EGU2020-10246, updated on 12 Jun 2020
https://doi.org/10.5194/egusphere-egu2020-10246
EGU General Assembly 2020
© Author(s) 2020. This work is distributed under
the Creative Commons Attribution 4.0 License.

The importance of lithology and throw rate on bedrock river behaviour and evolution in the Gediz (Alaşehir) Graben, Turkey.

Sarah Boulton1, Alexander Whittaker2, Emiko Kent1, M. Cihat Alcicek3, and Derek Fabel4
Sarah Boulton et al.
  • 1University of Plymouth, SoGEES, Plymouth, United Kingdom of Great Britain and Northern Ireland (sarah.boulton@plymouth.ac.uk)
  • 2Department of Earth Science and Engineering, Royal School of Mines, Imperial College, London, UK
  • 3Department of Geological Engineering, Pamukkale University, Turkey.
  • 4Scottish Universities Environmental Research Centre, East Kilbride, U.K.

The Gediz (Alaşehir) Graben is located in the highly tectonically active and seismogenic region of Western Turkey, which has been experiencing high-angle normal faulting since ~ 2 Ma.  Rivers upstream of the normal fault-bounded graben each contain a lithologic knickpoint related to the change in bedrock geology (from soft sediments to hard metamorphic rocks) and a non-lithologic knickpoint, caused by an increase in fault slip rate at ~ 0.8 Ma.  Therefore, this system represents an ideal natural laboratory to investigate the relative roles of bedrock lithology / rock strength and rates of faulting on the behaviour and evolution of bedrock river systems. Our results show that metamorphic rocks in the catchments are 2-3 times harder than the sedimentary rocks. Stream power increases downstream reaching local maxima upstream of the fault within the metamorphic bedrock but declines rapidly once softer sedimentary rocks are encountered. We also demonstrate a positive correlation between throw rate and stream power in the metamorphic rocks characteristic of rivers obeying a detachment-limited model of erosion. In sedimentary rocks stream powers are invariant with throw rate but do scale with the river’s sediment transport capacity. We also present new Be10 denudation rates that show correlations with calculated stream power and fault throw rates. This study demonstrates that the strength of underlying bedrock is a major influence on river evolution and that the nature of the underlying lithology profoundly influences the way in which the river behaves.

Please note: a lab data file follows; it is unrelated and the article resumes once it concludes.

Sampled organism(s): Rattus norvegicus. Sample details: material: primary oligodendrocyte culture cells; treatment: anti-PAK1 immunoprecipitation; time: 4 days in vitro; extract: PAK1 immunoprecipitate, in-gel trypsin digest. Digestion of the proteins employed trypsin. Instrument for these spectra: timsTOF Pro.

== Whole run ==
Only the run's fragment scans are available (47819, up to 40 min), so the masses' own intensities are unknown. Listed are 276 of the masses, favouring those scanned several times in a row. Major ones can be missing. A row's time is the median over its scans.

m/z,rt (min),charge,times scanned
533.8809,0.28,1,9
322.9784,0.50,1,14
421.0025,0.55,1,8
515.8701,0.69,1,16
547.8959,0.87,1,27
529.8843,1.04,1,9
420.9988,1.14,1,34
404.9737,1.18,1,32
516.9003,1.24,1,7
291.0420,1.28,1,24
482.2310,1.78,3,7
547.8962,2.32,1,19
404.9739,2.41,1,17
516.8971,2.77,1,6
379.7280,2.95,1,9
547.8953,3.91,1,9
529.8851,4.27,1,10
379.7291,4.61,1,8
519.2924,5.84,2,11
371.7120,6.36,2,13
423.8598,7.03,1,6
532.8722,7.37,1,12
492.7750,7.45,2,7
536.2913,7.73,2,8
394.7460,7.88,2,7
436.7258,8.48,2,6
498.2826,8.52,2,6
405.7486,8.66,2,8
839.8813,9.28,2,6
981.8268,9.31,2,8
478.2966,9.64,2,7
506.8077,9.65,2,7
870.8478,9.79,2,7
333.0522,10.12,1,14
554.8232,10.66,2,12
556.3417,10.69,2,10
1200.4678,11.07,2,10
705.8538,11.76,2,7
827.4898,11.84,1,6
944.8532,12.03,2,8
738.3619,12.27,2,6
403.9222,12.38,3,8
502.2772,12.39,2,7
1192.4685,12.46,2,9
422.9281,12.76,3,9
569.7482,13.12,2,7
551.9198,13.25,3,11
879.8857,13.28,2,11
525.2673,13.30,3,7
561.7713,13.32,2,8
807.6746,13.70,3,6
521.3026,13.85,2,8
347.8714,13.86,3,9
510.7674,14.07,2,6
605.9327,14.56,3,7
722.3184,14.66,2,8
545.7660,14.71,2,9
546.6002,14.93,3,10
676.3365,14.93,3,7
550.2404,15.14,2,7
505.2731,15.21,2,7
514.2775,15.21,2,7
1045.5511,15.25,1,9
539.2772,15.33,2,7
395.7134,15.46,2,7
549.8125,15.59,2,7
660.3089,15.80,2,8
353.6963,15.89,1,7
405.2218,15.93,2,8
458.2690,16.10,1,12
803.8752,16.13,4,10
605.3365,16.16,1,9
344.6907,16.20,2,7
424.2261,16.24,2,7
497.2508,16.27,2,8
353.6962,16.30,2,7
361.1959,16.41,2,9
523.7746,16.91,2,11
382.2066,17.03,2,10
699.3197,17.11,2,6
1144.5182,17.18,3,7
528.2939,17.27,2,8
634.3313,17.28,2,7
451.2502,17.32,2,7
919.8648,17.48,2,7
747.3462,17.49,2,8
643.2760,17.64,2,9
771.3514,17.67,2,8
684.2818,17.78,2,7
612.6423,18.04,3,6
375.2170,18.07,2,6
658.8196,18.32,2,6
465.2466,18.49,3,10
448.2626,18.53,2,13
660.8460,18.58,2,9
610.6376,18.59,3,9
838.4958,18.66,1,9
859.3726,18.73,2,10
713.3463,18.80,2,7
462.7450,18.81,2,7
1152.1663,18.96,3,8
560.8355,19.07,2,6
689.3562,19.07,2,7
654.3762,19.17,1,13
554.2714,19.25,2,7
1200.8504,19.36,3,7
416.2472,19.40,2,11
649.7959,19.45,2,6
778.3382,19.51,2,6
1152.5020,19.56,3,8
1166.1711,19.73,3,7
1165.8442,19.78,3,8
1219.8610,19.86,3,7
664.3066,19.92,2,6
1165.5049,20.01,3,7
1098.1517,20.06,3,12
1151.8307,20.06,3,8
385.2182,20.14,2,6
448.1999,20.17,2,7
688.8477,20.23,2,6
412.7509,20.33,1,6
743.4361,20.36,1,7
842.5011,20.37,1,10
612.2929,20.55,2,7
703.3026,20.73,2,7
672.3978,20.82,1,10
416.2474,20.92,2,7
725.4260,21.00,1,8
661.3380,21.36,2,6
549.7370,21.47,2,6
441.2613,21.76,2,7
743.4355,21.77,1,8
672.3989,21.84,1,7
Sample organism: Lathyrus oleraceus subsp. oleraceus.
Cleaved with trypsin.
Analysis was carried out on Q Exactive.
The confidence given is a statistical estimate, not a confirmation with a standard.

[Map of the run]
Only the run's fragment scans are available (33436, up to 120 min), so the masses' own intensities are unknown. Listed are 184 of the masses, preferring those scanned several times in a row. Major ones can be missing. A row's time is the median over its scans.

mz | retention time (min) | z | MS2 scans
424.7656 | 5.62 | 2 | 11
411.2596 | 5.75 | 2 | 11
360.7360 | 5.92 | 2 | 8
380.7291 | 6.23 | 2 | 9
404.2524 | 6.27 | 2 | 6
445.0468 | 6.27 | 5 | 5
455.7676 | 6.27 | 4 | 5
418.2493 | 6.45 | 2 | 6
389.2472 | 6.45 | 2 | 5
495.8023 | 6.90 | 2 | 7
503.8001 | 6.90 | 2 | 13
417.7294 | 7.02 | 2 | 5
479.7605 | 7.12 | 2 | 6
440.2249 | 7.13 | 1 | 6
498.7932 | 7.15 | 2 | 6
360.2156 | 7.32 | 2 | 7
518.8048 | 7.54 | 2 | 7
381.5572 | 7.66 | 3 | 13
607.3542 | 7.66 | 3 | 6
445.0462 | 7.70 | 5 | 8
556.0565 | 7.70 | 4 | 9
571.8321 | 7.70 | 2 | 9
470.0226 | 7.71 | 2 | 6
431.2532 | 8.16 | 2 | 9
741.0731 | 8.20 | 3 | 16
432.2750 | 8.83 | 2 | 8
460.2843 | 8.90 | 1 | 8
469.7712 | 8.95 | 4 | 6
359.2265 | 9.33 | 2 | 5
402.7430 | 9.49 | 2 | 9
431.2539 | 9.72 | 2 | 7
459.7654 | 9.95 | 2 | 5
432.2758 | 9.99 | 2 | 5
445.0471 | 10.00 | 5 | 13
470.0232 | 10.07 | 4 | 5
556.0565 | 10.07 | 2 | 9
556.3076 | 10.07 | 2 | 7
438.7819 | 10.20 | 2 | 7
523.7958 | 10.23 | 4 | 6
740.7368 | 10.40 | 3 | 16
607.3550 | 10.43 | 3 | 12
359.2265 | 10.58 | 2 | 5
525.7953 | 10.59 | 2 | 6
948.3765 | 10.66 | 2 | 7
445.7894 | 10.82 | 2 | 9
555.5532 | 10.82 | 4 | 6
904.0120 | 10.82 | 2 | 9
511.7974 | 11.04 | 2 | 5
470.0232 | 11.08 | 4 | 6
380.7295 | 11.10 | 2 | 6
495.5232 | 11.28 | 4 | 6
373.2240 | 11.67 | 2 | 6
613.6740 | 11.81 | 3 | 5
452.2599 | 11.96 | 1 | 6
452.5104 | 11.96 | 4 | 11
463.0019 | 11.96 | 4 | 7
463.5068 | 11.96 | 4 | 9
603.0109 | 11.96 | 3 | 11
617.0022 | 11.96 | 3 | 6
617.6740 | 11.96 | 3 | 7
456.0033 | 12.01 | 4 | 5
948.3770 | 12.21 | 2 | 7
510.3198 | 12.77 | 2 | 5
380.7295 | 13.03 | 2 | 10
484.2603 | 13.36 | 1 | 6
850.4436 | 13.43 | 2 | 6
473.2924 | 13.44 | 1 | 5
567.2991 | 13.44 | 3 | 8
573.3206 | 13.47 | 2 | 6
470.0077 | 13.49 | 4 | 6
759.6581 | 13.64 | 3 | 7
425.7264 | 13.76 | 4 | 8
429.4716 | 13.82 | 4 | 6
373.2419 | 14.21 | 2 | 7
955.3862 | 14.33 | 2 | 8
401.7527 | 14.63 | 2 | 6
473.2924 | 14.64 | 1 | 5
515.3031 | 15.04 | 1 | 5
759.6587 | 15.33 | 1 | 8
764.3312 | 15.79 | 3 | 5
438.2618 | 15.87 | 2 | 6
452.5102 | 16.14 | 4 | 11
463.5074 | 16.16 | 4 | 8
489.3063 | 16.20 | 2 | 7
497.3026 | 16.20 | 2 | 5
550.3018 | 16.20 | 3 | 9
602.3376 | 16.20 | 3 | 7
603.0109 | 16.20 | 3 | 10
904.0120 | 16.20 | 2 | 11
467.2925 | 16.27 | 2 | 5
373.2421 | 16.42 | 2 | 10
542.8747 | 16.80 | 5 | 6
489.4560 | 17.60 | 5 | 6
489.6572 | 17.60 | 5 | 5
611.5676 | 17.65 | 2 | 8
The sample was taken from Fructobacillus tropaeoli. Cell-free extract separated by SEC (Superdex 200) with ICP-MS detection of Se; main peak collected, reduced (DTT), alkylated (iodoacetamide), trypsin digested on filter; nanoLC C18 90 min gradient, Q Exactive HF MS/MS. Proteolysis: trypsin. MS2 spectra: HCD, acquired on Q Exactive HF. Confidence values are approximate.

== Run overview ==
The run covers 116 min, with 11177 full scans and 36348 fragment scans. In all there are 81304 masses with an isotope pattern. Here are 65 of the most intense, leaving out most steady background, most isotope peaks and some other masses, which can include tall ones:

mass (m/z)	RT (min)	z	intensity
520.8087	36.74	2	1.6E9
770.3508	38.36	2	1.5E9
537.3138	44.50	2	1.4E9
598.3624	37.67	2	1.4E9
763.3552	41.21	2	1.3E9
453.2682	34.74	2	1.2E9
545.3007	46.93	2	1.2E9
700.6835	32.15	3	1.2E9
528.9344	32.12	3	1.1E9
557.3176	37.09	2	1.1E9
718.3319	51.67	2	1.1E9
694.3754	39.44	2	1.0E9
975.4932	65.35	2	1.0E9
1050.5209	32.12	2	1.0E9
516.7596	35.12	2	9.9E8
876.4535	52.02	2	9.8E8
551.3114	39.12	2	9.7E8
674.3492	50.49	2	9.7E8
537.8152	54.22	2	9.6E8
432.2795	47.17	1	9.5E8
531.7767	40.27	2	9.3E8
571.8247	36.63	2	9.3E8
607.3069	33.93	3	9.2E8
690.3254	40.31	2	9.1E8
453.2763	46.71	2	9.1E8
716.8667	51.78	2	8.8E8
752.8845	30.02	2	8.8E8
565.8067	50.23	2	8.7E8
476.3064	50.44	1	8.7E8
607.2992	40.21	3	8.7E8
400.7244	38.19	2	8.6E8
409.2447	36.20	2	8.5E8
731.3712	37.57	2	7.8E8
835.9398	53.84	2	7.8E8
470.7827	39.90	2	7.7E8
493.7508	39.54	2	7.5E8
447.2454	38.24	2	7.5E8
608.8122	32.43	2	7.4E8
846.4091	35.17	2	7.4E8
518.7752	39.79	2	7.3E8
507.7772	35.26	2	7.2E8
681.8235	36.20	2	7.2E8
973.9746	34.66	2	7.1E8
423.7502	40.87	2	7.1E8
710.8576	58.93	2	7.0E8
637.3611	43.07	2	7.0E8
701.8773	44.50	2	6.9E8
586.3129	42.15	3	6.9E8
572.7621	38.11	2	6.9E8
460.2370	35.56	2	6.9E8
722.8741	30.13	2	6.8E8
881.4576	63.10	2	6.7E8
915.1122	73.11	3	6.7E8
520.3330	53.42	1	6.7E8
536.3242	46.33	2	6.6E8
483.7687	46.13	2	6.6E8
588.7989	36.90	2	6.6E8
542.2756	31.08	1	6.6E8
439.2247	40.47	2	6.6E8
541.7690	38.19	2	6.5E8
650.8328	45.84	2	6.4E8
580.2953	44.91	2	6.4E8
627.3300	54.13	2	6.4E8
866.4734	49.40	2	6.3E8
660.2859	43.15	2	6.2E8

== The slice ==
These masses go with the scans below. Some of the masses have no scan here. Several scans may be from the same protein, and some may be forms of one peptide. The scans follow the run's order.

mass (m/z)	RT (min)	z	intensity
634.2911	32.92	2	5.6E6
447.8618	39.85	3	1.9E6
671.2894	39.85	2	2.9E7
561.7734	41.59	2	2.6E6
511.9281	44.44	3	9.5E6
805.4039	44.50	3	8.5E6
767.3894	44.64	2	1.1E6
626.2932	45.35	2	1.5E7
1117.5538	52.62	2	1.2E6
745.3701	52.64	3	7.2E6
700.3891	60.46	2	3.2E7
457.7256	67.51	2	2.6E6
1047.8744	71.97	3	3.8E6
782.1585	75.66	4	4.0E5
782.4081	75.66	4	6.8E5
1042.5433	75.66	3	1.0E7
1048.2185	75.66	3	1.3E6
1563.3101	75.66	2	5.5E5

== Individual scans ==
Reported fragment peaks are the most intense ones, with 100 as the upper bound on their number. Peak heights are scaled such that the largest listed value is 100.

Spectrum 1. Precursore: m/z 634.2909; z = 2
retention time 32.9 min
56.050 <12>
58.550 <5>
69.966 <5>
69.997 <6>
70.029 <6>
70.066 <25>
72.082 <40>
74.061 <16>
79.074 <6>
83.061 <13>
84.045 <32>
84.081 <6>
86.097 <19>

How to cite: Boulton, S., Whittaker, A., Kent, E., Alcicek, M. C., and Fabel, D.: The importance of lithology and throw rate on bedrock river behaviour and evolution in the Gediz (Alaşehir) Graben, Turkey. , EGU General Assembly 2020, Online, 4–8 May 2020, EGU2020-10246, https://doi.org/10.5194/egusphere-egu2020-10246, 2020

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  • CC1: Comment on EGU2020-10246, Jesse Zondervan, 04 May 2020

    Hi Sarah and Alex,

    To parametrise the erodibility (kb) from your field data, how do you characterize the uplift field (as you assume E=U)?

    Also, interesting finding on the relationship between transport capacity and throw rate. What does the c stand for in Qc for the MPM transport capacity?

    Jesse

    • AC1: Reply to CC1, Sarah Boulton, 05 May 2020

      Hi Jesse,

       

      Thanks for your questions. 1) Uplift.  We have previously calculated the motion on the graben boundary fault, so we have a value of throw. If we then assume that the graben is a horst with constant uplift we can take throw at the fault as the uplift. 

      2) Qis sediment transport capacity.

      Best wishes, Sarah